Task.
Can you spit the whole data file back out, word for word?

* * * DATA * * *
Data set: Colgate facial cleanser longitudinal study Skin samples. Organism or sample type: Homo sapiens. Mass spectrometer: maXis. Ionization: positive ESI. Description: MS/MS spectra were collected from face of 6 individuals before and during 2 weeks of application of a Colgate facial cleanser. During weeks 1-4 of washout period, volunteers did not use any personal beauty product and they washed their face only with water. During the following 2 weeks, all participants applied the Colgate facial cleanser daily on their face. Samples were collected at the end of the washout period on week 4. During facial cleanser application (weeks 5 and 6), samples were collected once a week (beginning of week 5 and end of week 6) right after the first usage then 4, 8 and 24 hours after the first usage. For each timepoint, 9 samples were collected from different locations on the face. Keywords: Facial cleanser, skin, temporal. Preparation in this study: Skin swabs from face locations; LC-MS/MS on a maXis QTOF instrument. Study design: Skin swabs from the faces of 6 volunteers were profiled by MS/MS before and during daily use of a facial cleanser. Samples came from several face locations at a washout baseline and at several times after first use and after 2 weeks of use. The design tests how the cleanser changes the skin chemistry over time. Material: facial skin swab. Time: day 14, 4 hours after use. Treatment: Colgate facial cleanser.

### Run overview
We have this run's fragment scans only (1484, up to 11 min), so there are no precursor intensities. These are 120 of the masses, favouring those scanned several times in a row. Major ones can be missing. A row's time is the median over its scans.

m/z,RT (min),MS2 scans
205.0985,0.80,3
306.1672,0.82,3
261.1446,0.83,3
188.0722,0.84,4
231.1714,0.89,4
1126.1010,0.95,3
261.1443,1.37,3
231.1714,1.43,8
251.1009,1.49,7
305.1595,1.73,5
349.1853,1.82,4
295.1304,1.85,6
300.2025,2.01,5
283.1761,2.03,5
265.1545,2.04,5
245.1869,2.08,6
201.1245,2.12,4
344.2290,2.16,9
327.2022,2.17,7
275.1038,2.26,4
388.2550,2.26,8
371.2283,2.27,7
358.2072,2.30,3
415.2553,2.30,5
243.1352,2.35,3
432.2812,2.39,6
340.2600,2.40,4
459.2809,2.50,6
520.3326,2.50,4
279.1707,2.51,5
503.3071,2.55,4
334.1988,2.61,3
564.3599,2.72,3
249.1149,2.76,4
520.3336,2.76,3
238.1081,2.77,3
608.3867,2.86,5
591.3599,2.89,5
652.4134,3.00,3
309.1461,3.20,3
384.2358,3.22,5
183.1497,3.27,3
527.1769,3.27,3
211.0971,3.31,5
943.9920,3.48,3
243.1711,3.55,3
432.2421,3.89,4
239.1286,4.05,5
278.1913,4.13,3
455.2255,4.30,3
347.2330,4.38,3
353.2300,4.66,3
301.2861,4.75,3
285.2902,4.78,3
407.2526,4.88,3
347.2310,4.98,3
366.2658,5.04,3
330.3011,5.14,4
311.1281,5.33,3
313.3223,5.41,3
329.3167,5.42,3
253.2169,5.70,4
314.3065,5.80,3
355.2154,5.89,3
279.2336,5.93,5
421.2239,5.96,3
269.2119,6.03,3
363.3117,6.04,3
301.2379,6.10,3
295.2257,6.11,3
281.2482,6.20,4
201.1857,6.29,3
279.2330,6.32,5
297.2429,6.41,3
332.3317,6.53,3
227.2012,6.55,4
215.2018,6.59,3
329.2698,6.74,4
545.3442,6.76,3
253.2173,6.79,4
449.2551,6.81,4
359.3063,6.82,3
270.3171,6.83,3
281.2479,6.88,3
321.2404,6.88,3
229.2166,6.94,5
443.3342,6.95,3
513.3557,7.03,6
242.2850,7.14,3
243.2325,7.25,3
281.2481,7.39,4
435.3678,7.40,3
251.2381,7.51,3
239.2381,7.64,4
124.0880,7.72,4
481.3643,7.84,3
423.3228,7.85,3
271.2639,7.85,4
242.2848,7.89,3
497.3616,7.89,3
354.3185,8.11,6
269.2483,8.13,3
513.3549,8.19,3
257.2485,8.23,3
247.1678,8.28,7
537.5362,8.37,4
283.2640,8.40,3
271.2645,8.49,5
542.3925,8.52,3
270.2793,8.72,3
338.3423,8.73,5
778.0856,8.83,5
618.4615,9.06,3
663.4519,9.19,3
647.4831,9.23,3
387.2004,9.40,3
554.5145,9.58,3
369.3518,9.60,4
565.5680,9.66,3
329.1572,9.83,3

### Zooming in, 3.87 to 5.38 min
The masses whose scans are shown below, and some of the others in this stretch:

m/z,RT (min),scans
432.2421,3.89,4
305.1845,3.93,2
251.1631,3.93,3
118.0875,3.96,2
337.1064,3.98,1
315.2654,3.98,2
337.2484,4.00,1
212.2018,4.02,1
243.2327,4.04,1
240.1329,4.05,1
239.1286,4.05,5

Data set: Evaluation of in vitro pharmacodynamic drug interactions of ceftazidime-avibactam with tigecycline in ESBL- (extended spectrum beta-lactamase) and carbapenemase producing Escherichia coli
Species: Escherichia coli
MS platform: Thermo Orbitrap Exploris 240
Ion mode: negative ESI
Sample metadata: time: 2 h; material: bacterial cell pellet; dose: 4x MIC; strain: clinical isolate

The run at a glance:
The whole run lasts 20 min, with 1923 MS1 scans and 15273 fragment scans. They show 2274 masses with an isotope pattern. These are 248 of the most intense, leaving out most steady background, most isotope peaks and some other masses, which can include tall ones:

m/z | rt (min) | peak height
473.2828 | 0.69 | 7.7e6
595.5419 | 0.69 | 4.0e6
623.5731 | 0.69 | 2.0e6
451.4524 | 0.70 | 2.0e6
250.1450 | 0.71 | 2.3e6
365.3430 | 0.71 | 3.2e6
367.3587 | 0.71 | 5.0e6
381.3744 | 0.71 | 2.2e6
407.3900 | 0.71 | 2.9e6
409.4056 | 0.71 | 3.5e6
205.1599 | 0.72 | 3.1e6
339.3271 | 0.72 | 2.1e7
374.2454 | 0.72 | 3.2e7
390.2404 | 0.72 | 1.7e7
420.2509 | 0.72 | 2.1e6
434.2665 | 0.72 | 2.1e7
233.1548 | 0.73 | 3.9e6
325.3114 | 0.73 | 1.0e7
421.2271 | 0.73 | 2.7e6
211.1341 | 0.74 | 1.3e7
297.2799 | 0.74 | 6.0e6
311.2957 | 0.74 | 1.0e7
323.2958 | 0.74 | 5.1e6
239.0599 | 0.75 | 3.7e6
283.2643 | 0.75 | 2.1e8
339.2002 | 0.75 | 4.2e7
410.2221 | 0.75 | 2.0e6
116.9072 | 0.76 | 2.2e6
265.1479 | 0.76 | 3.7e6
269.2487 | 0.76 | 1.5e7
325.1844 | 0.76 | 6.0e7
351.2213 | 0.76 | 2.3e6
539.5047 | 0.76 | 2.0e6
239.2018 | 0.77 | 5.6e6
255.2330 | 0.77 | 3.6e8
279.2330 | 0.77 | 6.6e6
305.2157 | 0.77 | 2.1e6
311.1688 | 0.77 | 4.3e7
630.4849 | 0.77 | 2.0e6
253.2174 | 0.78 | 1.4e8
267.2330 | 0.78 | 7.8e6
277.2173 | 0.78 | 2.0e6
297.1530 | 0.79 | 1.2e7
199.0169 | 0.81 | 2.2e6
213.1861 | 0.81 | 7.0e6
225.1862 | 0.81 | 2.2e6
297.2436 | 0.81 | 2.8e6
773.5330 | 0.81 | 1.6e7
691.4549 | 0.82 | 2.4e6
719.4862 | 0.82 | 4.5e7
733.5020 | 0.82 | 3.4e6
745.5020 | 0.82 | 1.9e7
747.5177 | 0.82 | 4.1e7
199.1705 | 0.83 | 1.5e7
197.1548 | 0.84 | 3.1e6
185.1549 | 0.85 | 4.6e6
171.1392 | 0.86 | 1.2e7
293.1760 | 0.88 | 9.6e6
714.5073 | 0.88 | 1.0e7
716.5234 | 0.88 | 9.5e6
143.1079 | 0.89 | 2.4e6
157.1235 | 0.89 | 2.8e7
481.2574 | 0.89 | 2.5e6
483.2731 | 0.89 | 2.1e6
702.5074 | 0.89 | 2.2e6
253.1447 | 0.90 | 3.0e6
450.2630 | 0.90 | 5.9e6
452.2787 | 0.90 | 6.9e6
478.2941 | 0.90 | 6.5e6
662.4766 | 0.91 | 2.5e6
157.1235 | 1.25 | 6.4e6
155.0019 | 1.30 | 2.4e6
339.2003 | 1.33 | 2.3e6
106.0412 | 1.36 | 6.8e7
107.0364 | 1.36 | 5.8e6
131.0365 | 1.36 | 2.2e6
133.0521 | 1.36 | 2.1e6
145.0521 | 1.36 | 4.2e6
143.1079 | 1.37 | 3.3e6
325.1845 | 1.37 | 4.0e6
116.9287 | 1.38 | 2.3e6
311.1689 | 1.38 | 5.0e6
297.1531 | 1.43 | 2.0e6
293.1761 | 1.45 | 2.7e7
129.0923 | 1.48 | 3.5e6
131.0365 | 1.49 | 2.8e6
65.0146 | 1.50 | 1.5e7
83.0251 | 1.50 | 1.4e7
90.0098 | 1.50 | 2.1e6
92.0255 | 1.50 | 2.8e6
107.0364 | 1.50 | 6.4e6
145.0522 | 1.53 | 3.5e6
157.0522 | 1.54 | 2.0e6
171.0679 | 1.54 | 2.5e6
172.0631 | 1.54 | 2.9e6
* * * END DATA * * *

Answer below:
Data set: Colgate facial cleanser longitudinal study Skin samples. Organism or sample type: Homo sapiens. Mass spectrometer: maXis. Ionization: positive ESI. Description: MS/MS spectra were collected from face of 6 individuals before and during 2 weeks of application of a Colgate facial cleanser. During weeks 1-4 of washout period, volunteers did not use any personal beauty product and they washed their face only with water. During the following 2 weeks, all participants applied the Colgate facial cleanser daily on their face. Samples were collected at the end of the washout period on week 4. During facial cleanser application (weeks 5 and 6), samples were collected once a week (beginning of week 5 and end of week 6) right after the first usage then 4, 8 and 24 hours after the first usage. For each timepoint, 9 samples were collected from different locations on the face. Keywords: Facial cleanser, skin, temporal. Preparation in this study: Skin swabs from face locations; LC-MS/MS on a maXis QTOF instrument. Study design: Skin swabs from the faces of 6 volunteers were profiled by MS/MS before and during daily use of a facial cleanser. Samples came from several face locations at a washout baseline and at several times after first use and after 2 weeks of use. The design tests how the cleanser changes the skin chemistry over time. Material: facial skin swab. Time: day 14, 4 hours after use. Treatment: Colgate facial cleanser.

### Run overview
We have this run's fragment scans only (1484, up to 11 min), so there are no precursor intensities. These are 120 of the masses, favouring those scanned several times in a row. Major ones can be missing. A row's time is the median over its scans.

m/z,RT (min),MS2 scans
205.0985,0.80,3
306.1672,0.82,3
261.1446,0.83,3
188.0722,0.84,4
231.1714,0.89,4
1126.1010,0.95,3
261.1443,1.37,3
231.1714,1.43,8
251.1009,1.49,7
305.1595,1.73,5
349.1853,1.82,4
295.1304,1.85,6
300.2025,2.01,5
283.1761,2.03,5
265.1545,2.04,5
245.1869,2.08,6
201.1245,2.12,4
344.2290,2.16,9
327.2022,2.17,7
275.1038,2.26,4
388.2550,2.26,8
371.2283,2.27,7
358.2072,2.30,3
415.2553,2.30,5
243.1352,2.35,3
432.2812,2.39,6
340.2600,2.40,4
459.2809,2.50,6
520.3326,2.50,4
279.1707,2.51,5
503.3071,2.55,4
334.1988,2.61,3
564.3599,2.72,3
249.1149,2.76,4
520.3336,2.76,3
238.1081,2.77,3
608.3867,2.86,5
591.3599,2.89,5
652.4134,3.00,3
309.1461,3.20,3
384.2358,3.22,5
183.1497,3.27,3
527.1769,3.27,3
211.0971,3.31,5
943.9920,3.48,3
243.1711,3.55,3
432.2421,3.89,4
239.1286,4.05,5
278.1913,4.13,3
455.2255,4.30,3
347.2330,4.38,3
353.2300,4.66,3
301.2861,4.75,3
285.2902,4.78,3
407.2526,4.88,3
347.2310,4.98,3
366.2658,5.04,3
330.3011,5.14,4
311.1281,5.33,3
313.3223,5.41,3
329.3167,5.42,3
253.2169,5.70,4
314.3065,5.80,3
355.2154,5.89,3
279.2336,5.93,5
421.2239,5.96,3
269.2119,6.03,3
363.3117,6.04,3
301.2379,6.10,3
295.2257,6.11,3
281.2482,6.20,4
201.1857,6.29,3
279.2330,6.32,5
297.2429,6.41,3
332.3317,6.53,3
227.2012,6.55,4
215.2018,6.59,3
329.2698,6.74,4
545.3442,6.76,3
253.2173,6.79,4
449.2551,6.81,4
359.3063,6.82,3
270.3171,6.83,3
281.2479,6.88,3
321.2404,6.88,3
229.2166,6.94,5
443.3342,6.95,3
513.3557,7.03,6
242.2850,7.14,3
243.2325,7.25,3
281.2481,7.39,4
435.3678,7.40,3
251.2381,7.51,3
239.2381,7.64,4
124.0880,7.72,4
481.3643,7.84,3
423.3228,7.85,3
271.2639,7.85,4
242.2848,7.89,3
497.3616,7.89,3
354.3185,8.11,6
269.2483,8.13,3
513.3549,8.19,3
257.2485,8.23,3
247.1678,8.28,7
537.5362,8.37,4
283.2640,8.40,3
271.2645,8.49,5
542.3925,8.52,3
270.2793,8.72,3
338.3423,8.73,5
778.0856,8.83,5
618.4615,9.06,3
663.4519,9.19,3
647.4831,9.23,3
387.2004,9.40,3
554.5145,9.58,3
369.3518,9.60,4
565.5680,9.66,3
329.1572,9.83,3

### Zooming in, 3.87 to 5.38 min
The masses whose scans are shown below, and some of the others in this stretch:

m/z,RT (min),scans
432.2421,3.89,4
305.1845,3.93,2
251.1631,3.93,3
118.0875,3.96,2
337.1064,3.98,1
315.2654,3.98,2
337.2484,4.00,1
212.2018,4.02,1
243.2327,4.04,1
240.1329,4.05,1
239.1286,4.05,5

Data set: Evaluation of in vitro pharmacodynamic drug interactions of ceftazidime-avibactam with tigecycline in ESBL- (extended spectrum beta-lactamase) and carbapenemase producing Escherichia coli
Species: Escherichia coli
MS platform: Thermo Orbitrap Exploris 240
Ion mode: negative ESI
Sample metadata: time: 2 h; material: bacterial cell pellet; dose: 4x MIC; strain: clinical isolate

The run at a glance:
The whole run lasts 20 min, with 1923 MS1 scans and 15273 fragment scans. They show 2274 masses with an isotope pattern. These are 248 of the most intense, leaving out most steady background, most isotope peaks and some other masses, which can include tall ones:

m/z | rt (min) | peak height
473.2828 | 0.69 | 7.7e6
595.5419 | 0.69 | 4.0e6
623.5731 | 0.69 | 2.0e6
451.4524 | 0.70 | 2.0e6
250.1450 | 0.71 | 2.3e6
365.3430 | 0.71 | 3.2e6
367.3587 | 0.71 | 5.0e6
381.3744 | 0.71 | 2.2e6
407.3900 | 0.71 | 2.9e6
409.4056 | 0.71 | 3.5e6
205.1599 | 0.72 | 3.1e6
339.3271 | 0.72 | 2.1e7
374.2454 | 0.72 | 3.2e7
390.2404 | 0.72 | 1.7e7
420.2509 | 0.72 | 2.1e6
434.2665 | 0.72 | 2.1e7
233.1548 | 0.73 | 3.9e6
325.3114 | 0.73 | 1.0e7
421.2271 | 0.73 | 2.7e6
211.1341 | 0.74 | 1.3e7
297.2799 | 0.74 | 6.0e6
311.2957 | 0.74 | 1.0e7
323.2958 | 0.74 | 5.1e6
239.0599 | 0.75 | 3.7e6
283.2643 | 0.75 | 2.1e8
339.2002 | 0.75 | 4.2e7
410.2221 | 0.75 | 2.0e6
116.9072 | 0.76 | 2.2e6
265.1479 | 0.76 | 3.7e6
269.2487 | 0.76 | 1.5e7
325.1844 | 0.76 | 6.0e7
351.2213 | 0.76 | 2.3e6
539.5047 | 0.76 | 2.0e6
239.2018 | 0.77 | 5.6e6
255.2330 | 0.77 | 3.6e8
279.2330 | 0.77 | 6.6e6
305.2157 | 0.77 | 2.1e6
311.1688 | 0.77 | 4.3e7
630.4849 | 0.77 | 2.0e6
253.2174 | 0.78 | 1.4e8
267.2330 | 0.78 | 7.8e6
277.2173 | 0.78 | 2.0e6
297.1530 | 0.79 | 1.2e7
199.0169 | 0.81 | 2.2e6
213.1861 | 0.81 | 7.0e6
225.1862 | 0.81 | 2.2e6
297.2436 | 0.81 | 2.8e6
773.5330 | 0.81 | 1.6e7
691.4549 | 0.82 | 2.4e6
719.4862 | 0.82 | 4.5e7
733.5020 | 0.82 | 3.4e6
745.5020 | 0.82 | 1.9e7
747.5177 | 0.82 | 4.1e7
199.1705 | 0.83 | 1.5e7
197.1548 | 0.84 | 3.1e6
185.1549 | 0.85 | 4.6e6
171.1392 | 0.86 | 1.2e7
293.1760 | 0.88 | 9.6e6
714.5073 | 0.88 | 1.0e7
716.5234 | 0.88 | 9.5e6
143.1079 | 0.89 | 2.4e6
157.1235 | 0.89 | 2.8e7
481.2574 | 0.89 | 2.5e6
483.2731 | 0.89 | 2.1e6
702.5074 | 0.89 | 2.2e6
253.1447 | 0.90 | 3.0e6
450.2630 | 0.90 | 5.9e6
452.2787 | 0.90 | 6.9e6
478.2941 | 0.90 | 6.5e6
662.4766 | 0.91 | 2.5e6
157.1235 | 1.25 | 6.4e6
155.0019 | 1.30 | 2.4e6
339.2003 | 1.33 | 2.3e6
106.0412 | 1.36 | 6.8e7
107.0364 | 1.36 | 5.8e6
131.0365 | 1.36 | 2.2e6
133.0521 | 1.36 | 2.1e6
145.0521 | 1.36 | 4.2e6
143.1079 | 1.37 | 3.3e6
325.1845 | 1.37 | 4.0e6
116.9287 | 1.38 | 2.3e6
311.1689 | 1.38 | 5.0e6
297.1531 | 1.43 | 2.0e6
293.1761 | 1.45 | 2.7e7
129.0923 | 1.48 | 3.5e6
131.0365 | 1.49 | 2.8e6
65.0146 | 1.50 | 1.5e7
83.0251 | 1.50 | 1.4e7
90.0098 | 1.50 | 2.1e6
92.0255 | 1.50 | 2.8e6
107.0364 | 1.50 | 6.4e6
145.0522 | 1.53 | 3.5e6
157.0522 | 1.54 | 2.0e6
171.0679 | 1.54 | 2.5e6
172.0631 | 1.54 | 2.9e6